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Be Right More Often: How Utilities can Make Better Bets

Be Right More Often: How Utilities can Make Better Bets

By identifying and monitoring the signposts that indicate market shifts, executives can see further out as they make investment decisions.

  • min read


Be Right More Often: How Utilities can Make Better Bets

Just a few years after many power generators in the US made investment bets based on belief that the price of natural gas would continue to rise above $12, a number are scrambling to hold on to those businesses in a world where gas struggles to top $4. Of course, generators weren’t alone in betting on rising gas prices: Others invested in LNG import terminals, gas-to-liquid plants or pipeline infrastructure in the wrong places—none of which seem like the right moves in a North American economy running on cheap natural gas.

Energy markets are difficult to predict at the best of times, and the natural gas supply shock is just one among many disruptive trends that utilities have to consider, including new sources of renewable energy, distributed generation, regulatory shifts and rising energy efficiency, coupled with declining consumer use. How can utility executives make long-term bets with such uncertainty?

We believe it is possible for executives to make better decisions by defining and understanding the full spectrum of future scenarios and then identifying the key signposts that show where markets are headed. These signposts come in various forms, including industry data and analysis. Two that we find most important are experience curves (which show when technology costs reach tipping points that change supply-and-demand dynamics) and substitution barriers (which show how long it will take for new sources of energy to penetrate the market). For example, experience in shale gas operations was already driving down the costs of natural gas from shale fields below the market price by 2007, but most analysts still weren’t paying much attention until around 2010 (see Figure 1).


When you correctly identify and monitor these indicators, you can see several years further into the future, make better decisions—and be right more often. One utility used this technique to see that gas prices were likely to drop more than a year before they did, and so it was able to reposition its power-generation portfolio to deliver better returns.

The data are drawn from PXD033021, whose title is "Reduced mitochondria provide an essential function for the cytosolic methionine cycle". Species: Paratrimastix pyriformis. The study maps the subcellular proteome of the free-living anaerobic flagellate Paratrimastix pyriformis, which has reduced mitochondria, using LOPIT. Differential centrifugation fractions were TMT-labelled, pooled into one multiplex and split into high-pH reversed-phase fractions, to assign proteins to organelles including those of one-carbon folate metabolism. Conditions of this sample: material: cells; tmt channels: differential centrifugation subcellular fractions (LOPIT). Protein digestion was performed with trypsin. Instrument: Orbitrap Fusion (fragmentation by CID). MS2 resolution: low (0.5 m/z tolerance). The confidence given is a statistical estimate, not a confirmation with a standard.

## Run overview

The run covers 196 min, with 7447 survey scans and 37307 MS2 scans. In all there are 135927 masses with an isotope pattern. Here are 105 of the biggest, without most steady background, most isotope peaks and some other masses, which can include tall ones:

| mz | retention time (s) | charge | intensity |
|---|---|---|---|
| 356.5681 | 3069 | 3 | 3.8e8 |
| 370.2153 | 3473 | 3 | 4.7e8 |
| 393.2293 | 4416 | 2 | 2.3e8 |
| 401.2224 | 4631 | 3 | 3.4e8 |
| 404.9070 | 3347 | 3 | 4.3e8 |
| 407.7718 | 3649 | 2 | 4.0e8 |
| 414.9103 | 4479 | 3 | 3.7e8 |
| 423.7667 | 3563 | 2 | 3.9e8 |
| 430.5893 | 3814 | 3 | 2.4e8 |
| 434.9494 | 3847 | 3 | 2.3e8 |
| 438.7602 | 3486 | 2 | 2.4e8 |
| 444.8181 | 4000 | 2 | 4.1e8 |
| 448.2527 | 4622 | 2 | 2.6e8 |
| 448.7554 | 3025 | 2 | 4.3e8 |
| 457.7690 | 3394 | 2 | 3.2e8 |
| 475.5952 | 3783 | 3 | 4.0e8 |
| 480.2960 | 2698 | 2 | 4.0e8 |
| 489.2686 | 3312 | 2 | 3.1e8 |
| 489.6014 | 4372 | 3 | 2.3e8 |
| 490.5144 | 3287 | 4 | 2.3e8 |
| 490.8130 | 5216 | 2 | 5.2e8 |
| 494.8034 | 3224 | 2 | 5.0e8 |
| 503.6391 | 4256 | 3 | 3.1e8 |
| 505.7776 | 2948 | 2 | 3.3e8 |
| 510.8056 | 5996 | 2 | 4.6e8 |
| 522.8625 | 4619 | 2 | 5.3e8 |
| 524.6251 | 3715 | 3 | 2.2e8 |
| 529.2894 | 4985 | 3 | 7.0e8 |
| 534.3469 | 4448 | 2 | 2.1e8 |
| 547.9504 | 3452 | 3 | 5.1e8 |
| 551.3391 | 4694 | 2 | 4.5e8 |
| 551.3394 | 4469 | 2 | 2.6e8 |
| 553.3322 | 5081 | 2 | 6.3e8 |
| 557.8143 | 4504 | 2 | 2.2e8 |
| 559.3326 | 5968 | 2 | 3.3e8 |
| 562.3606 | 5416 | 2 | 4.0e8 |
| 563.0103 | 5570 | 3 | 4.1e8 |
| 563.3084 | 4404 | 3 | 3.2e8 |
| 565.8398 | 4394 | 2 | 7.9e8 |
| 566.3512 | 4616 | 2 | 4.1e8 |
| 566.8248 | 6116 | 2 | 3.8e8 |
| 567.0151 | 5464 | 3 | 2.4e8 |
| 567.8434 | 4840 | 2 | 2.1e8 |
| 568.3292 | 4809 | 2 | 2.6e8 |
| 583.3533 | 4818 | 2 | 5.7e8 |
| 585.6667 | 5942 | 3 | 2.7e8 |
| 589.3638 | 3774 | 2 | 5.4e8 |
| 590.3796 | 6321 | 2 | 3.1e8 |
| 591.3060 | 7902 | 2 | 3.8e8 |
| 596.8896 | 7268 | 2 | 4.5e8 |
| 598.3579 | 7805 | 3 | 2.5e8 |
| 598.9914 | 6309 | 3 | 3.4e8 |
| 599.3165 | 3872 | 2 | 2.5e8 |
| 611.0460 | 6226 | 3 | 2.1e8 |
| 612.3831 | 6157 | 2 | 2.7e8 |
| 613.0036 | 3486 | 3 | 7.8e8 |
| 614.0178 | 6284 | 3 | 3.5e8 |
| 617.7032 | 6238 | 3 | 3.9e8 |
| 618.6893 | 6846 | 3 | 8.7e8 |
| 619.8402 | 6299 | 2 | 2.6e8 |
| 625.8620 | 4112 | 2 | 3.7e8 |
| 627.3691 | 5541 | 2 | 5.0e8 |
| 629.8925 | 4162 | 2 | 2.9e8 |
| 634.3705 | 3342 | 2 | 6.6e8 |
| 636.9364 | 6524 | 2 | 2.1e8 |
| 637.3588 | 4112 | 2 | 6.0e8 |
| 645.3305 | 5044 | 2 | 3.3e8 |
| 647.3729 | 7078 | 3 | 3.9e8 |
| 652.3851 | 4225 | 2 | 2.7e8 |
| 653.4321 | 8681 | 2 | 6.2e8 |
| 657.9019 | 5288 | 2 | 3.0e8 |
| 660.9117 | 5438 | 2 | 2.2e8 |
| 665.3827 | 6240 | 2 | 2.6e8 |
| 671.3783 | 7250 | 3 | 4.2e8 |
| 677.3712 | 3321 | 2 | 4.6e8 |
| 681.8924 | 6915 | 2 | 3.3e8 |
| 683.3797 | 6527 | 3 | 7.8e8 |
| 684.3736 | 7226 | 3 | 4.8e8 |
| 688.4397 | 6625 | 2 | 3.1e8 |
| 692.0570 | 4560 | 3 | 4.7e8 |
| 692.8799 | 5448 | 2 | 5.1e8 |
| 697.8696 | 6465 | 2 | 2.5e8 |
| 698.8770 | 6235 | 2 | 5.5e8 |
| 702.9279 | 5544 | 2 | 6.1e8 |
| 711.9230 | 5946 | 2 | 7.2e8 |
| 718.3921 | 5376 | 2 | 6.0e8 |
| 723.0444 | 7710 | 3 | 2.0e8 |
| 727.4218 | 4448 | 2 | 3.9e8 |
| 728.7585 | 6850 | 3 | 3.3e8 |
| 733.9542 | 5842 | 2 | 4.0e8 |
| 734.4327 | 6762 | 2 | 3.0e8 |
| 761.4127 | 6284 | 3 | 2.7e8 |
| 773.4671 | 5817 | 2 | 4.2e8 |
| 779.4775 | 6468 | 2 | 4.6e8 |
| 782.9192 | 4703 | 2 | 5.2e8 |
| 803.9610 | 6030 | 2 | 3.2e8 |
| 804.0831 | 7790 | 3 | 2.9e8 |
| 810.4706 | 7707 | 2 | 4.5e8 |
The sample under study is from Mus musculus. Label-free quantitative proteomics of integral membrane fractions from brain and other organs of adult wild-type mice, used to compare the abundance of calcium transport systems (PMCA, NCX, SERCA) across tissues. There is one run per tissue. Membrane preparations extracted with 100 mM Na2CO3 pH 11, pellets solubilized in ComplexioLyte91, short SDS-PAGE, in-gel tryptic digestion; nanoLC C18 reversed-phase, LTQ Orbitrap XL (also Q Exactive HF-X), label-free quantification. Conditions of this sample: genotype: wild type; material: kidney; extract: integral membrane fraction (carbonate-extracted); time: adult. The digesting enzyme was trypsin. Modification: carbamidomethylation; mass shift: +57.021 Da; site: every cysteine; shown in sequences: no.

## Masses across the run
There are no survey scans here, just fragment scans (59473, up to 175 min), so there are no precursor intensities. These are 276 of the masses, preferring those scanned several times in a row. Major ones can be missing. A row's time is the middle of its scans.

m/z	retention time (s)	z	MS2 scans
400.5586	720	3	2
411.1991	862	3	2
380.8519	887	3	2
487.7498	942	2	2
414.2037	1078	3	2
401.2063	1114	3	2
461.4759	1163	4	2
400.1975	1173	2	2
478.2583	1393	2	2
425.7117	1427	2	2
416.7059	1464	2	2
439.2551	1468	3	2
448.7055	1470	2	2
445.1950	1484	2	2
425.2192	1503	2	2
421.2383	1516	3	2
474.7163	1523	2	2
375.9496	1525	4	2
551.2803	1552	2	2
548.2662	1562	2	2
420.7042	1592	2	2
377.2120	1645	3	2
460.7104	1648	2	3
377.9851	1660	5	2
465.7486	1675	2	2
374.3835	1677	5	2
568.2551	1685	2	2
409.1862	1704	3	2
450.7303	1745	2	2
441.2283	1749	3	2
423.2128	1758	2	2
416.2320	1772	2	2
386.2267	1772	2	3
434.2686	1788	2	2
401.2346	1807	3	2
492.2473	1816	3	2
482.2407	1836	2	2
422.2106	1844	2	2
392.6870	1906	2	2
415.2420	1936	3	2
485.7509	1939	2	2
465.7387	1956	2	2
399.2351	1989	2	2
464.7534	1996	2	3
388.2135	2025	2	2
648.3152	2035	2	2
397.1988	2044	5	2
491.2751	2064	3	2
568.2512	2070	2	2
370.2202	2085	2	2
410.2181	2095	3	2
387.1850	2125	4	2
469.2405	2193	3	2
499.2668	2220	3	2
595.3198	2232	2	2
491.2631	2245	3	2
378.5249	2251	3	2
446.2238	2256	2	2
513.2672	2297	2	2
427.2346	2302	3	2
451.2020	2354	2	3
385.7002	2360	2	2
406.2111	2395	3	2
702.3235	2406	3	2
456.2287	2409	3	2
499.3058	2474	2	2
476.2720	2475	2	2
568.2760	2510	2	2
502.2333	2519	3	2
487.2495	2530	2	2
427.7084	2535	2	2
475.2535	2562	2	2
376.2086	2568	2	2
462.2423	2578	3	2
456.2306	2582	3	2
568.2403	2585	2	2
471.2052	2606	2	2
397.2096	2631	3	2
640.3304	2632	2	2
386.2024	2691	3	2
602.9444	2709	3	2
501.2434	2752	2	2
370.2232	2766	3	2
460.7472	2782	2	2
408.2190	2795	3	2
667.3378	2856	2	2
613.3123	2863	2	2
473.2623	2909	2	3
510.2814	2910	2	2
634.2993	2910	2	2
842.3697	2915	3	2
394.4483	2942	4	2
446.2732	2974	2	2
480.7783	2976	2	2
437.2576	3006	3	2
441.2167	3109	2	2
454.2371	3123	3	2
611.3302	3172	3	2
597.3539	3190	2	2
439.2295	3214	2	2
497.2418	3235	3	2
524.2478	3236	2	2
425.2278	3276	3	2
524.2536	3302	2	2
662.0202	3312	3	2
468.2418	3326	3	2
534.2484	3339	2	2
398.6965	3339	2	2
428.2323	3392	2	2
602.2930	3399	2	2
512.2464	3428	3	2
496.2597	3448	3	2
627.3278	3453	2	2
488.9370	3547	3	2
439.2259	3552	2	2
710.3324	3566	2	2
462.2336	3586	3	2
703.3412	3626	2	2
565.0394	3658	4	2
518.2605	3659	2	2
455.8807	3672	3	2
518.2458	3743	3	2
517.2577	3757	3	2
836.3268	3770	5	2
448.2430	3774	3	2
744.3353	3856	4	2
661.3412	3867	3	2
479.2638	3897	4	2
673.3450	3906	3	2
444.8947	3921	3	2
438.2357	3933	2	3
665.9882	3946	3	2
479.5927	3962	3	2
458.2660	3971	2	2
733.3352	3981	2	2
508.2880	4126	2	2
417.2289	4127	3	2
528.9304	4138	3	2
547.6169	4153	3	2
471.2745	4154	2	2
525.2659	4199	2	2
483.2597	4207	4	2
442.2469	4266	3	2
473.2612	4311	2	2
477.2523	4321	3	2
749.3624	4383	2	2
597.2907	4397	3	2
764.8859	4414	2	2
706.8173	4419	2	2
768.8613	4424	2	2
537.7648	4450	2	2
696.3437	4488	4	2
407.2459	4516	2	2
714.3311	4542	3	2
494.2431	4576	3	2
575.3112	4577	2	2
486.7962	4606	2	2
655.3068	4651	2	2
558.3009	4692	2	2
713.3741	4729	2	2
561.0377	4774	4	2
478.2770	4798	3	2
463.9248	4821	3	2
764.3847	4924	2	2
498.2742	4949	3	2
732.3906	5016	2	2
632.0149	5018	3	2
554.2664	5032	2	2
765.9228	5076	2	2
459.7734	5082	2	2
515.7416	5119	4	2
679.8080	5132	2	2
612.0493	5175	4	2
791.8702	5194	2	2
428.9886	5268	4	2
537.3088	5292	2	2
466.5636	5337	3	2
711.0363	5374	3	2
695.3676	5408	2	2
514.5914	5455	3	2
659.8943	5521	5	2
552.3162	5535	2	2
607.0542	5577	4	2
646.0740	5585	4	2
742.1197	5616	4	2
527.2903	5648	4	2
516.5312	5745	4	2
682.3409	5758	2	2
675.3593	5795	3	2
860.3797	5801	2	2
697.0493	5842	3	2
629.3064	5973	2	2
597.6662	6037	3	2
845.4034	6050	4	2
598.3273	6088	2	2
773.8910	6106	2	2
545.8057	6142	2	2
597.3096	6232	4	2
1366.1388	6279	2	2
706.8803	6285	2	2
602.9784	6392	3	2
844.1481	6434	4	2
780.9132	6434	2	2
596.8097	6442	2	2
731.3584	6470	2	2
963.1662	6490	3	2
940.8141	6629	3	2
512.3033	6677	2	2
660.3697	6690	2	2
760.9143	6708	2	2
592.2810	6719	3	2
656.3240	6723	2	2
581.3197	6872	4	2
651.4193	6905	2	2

The process of identifying these signposts begins with developing a series of scenarios for future states of the energy market. Given the many variables and possible scenarios, executives can focus on a limited set of plausible extreme “corners” (see Figure 2). Signposts for power utilities would include electricity generation, competition, regulatory possibilities and renewable technology. Within each, executives then develop a detailed market analysis that considers potential new technologies and sources, and the relevant efficiency gains that help determine supply curves and clearing prices. This process has helped us identify some of the most important markers for utility executives to monitor in different markets, some of which we describe below.


Leading utilities deploy this type of approach, but we believe more could benefit from it as they make strategic decisions in an industry experiencing significant disruptions. Scenarios and signposts can be powerful tools for understanding the evolution of the energy ecosystem at a time of unprecedented uncertainty. (For more on scenario planning, read the Bain Brief “Beyond forecasting: Find your future in an uncertain energy market.”)

Scenarios in the utility industry

Among the biggest decisions facing utility executives are whether to substitute one source of fuel for another in power generation (for example, natural gas over coal, or renewable sources over either), and where to play along the value chain in the industry, from power generation through transmission and distribution and down into wholesale and retail. Because regulations vary, these scenarios will differ from one country or region to another. But the process of identifying extreme outcomes is the same, wherever you are.

  1. Identify the variables affecting growth and profit in the areas where you do business, including regulations (carbon taxes, renewable standards, rate structures), technology changes (renewable generation, storage), deregulation and so on. We typically see 40 or more variables that could affect the business.